Marbles on oaks
Midwinter is a very revealing time. With most trees and shrubs stripped of their leaves it is easier to see birds, the shape and architecture of the trees and various other things which are obscured at other times of the year.
Often prominent now are marble galls on oaks, especially young and scrub oaks.
As their name suggests marble galls are hard, round and about two centimetres in diameter.
They are brown and have a generally smooth surface. They are very easy to spot on small branches, sometimes singly but often in groups of three, four or more.
Some saplings appear to be covered in the galls whilst adjacent trees are completely free of them.
The galls are caused by gall wasps, the females of which lay their eggs in buds on our native oaks in the spring.
When the larva emerges it feeds on the bud tissue and the oak tree reacts by producing the gall which is at first soft and green.
The larva sits in the middle of the marble happily munching away. Later in the year it pupates before emerging as a female wasp. It lays eggs (without the need to mate) in the buds of Turkey oak (a species introduced to Britain about three hundred years ago) where much smaller galls form.
Both male and female wasps emerge from these galls, and after mating the females return to native oaks to start the whole cycle off again.
We owe the presence here of the marble gall to the leather and printing trades. Many galls, especially those on oaks, concentrate tannins in their tissues. For centuries certain types have been collected and traded for use in inks and in tanning. Someone thought that marble galls would be a good source of these tannins and deliberately introduced the species to Britain in the 19th Century.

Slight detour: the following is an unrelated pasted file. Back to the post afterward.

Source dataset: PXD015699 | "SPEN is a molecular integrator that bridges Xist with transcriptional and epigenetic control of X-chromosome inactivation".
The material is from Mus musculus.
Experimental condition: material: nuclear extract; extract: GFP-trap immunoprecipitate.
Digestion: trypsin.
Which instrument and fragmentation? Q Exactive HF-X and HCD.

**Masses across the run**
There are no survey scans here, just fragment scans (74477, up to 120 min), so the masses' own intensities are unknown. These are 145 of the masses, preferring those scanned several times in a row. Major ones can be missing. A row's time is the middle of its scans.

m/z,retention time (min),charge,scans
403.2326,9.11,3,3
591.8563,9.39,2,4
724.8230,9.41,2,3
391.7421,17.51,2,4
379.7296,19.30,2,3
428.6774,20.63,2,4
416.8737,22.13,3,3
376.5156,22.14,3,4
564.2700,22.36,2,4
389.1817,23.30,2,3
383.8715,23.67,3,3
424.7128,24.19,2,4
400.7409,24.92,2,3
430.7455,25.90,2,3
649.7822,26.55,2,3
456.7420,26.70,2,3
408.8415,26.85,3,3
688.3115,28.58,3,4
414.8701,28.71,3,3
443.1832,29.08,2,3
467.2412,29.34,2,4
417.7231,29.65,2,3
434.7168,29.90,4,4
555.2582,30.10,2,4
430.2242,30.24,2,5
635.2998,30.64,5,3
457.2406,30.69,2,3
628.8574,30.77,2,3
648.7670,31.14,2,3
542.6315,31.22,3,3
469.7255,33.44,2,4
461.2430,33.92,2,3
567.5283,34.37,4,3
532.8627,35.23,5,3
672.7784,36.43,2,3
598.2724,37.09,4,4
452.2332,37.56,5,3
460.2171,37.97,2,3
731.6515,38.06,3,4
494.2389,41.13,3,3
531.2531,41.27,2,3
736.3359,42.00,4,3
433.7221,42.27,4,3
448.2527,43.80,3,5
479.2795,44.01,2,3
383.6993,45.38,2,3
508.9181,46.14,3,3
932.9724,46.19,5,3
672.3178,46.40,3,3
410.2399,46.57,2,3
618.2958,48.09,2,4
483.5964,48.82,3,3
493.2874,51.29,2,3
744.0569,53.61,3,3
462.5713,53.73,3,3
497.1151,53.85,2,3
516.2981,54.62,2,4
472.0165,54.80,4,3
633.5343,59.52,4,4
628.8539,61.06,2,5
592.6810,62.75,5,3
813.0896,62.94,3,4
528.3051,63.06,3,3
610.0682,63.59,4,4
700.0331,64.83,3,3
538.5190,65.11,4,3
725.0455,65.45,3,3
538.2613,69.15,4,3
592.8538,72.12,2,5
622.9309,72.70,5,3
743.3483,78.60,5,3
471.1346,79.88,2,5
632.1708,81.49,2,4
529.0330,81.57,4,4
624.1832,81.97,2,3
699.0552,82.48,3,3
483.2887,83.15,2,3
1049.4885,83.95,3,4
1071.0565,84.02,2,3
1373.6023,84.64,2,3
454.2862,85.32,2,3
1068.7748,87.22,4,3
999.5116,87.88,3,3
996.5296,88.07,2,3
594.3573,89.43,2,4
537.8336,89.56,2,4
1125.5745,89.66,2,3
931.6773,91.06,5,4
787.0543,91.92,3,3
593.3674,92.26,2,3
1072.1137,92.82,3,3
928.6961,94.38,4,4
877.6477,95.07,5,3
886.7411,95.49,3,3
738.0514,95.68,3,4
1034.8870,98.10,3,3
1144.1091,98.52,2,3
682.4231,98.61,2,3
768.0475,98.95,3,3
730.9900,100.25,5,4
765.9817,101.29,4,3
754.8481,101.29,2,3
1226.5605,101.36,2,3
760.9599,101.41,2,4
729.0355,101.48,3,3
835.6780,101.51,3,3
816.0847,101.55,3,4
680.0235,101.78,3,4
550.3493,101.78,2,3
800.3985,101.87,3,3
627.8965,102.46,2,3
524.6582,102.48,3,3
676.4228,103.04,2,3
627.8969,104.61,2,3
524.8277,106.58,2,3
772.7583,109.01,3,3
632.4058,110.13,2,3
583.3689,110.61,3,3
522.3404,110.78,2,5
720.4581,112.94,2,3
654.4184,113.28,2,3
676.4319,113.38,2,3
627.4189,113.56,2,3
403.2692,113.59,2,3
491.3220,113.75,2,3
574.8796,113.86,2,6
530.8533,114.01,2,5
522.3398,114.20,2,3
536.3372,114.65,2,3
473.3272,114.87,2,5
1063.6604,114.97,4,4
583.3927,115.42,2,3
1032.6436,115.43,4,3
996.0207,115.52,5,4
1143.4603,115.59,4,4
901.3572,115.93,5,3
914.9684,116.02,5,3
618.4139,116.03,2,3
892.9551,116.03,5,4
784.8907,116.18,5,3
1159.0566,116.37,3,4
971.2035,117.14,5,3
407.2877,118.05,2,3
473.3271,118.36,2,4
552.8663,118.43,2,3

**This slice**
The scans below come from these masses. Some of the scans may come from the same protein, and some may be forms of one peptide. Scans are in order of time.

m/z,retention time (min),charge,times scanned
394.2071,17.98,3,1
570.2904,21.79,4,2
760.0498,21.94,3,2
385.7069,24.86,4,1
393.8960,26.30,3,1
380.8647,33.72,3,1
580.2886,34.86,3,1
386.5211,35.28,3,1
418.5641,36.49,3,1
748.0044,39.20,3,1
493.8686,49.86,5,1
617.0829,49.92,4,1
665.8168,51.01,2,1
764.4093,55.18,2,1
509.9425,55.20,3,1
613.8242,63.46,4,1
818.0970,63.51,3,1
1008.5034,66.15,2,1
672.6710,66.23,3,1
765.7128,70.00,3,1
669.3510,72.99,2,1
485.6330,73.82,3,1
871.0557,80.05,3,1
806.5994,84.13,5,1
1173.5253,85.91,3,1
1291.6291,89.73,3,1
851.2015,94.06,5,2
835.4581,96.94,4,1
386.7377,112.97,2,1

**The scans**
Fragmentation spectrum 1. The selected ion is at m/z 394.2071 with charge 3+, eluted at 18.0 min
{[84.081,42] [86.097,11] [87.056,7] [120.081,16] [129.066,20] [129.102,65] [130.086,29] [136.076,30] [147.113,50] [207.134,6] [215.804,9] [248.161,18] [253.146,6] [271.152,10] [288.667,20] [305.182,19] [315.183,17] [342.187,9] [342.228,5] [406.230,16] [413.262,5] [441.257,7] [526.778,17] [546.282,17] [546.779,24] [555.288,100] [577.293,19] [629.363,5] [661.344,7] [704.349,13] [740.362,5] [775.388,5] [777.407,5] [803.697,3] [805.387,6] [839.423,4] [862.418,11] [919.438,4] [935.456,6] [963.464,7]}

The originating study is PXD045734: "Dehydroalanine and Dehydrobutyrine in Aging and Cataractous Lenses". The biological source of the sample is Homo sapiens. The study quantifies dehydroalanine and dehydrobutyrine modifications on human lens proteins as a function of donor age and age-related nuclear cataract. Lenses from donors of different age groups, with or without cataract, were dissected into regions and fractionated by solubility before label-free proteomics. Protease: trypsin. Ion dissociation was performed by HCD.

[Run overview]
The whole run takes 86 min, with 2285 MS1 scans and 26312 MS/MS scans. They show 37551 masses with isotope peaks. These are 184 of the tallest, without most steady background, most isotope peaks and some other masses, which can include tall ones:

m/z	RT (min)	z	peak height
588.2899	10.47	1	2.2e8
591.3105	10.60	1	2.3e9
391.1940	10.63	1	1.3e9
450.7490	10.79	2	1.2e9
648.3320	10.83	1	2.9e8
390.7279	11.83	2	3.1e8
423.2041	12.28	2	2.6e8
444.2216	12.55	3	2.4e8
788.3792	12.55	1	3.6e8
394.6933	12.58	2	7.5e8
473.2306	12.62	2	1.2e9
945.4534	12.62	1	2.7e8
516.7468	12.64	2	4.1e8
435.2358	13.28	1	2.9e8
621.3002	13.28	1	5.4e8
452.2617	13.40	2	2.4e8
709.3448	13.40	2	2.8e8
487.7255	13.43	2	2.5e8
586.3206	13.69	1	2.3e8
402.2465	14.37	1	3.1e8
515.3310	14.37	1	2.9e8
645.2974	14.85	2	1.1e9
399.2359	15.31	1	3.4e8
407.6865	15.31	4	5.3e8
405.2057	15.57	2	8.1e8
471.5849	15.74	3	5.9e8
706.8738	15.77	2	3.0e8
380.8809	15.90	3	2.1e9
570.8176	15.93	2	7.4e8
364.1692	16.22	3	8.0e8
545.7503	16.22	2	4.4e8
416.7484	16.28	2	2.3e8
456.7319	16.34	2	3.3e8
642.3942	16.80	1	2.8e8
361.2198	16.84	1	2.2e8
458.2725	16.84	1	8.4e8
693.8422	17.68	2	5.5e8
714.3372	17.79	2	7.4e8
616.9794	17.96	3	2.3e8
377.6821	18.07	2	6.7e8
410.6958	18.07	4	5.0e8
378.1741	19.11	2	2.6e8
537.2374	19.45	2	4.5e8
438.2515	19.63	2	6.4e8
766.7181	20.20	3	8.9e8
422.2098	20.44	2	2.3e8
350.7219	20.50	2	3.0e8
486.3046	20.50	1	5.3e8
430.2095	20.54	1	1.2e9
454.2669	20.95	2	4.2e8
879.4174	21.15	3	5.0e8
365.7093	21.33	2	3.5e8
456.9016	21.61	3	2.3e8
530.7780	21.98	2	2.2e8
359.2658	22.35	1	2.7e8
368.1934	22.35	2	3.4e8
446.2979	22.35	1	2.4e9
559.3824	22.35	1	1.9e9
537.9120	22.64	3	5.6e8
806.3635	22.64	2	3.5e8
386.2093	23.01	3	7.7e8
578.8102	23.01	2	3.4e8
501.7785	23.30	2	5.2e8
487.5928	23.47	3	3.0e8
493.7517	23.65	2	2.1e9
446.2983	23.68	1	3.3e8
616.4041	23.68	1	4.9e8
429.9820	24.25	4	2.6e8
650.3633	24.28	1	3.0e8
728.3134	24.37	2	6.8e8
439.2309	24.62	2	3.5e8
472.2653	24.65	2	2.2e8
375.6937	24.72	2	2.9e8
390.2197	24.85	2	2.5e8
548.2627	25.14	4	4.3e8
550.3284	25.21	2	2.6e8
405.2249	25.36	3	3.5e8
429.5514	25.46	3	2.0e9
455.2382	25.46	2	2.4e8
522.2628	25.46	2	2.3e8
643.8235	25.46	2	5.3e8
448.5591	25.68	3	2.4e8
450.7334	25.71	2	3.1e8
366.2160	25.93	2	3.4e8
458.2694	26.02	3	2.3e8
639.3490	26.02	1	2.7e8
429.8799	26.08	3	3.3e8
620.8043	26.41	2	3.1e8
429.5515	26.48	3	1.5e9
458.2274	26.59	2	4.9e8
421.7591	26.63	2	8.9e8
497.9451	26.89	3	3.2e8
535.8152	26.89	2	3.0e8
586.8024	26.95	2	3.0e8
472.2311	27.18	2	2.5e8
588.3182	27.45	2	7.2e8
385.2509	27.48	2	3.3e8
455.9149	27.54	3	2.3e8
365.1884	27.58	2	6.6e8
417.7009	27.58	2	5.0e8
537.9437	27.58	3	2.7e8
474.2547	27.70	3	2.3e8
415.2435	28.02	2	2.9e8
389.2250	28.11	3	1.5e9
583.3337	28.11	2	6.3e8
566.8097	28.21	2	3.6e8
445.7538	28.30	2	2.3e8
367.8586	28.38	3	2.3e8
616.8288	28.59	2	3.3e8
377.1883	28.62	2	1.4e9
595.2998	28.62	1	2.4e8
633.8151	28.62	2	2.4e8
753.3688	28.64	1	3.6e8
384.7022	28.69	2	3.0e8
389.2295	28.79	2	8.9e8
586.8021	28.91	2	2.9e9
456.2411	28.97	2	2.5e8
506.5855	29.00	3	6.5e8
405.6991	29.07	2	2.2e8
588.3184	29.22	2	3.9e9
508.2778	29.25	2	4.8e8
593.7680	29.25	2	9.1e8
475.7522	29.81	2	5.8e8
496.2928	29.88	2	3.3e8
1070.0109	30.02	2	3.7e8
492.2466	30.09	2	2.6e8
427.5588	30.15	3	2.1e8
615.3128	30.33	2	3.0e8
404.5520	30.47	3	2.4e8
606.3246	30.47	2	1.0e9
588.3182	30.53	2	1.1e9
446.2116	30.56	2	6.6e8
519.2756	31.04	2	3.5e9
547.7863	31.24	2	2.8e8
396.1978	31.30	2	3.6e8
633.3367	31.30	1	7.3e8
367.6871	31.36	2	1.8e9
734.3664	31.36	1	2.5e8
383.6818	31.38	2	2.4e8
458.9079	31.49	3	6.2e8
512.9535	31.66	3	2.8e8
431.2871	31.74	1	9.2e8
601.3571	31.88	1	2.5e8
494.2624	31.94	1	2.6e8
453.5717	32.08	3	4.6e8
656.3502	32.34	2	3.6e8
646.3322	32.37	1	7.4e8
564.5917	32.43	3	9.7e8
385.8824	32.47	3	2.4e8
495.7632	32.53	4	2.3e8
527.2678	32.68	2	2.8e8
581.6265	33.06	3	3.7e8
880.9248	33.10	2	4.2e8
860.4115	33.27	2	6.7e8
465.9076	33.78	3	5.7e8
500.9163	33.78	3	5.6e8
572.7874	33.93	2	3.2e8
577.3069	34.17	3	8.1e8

Any attempt to do this earlier would have failed because, as outlined above, the wasps need the introduced Turkey oak to complete its life-cycle.
The wasp prospered, and from its original stronghold in Devon quickly spread throughout the United Kingdom. It did so well so quickly that a campaign was mounted for its eradication.
It was thought that it would lead to the extinction of oaks and that this, in turn, would affect pig farmers who relied on acorns for autumn fodder for their animals.
As it happens the oaks seem to survive the attentions of this, and many other similar gall wasps, without significant harm.
It is also the case that those responsible were mistaken in thinking that the galls were a good source of tannins - marble galls do have some but not enough to make them commercially viable when compared to other sorts, although they are useful for small scale ink making.
So the oak trees are surviving, the pigs are fed, and we are left with a natural history curiosity to enjoy.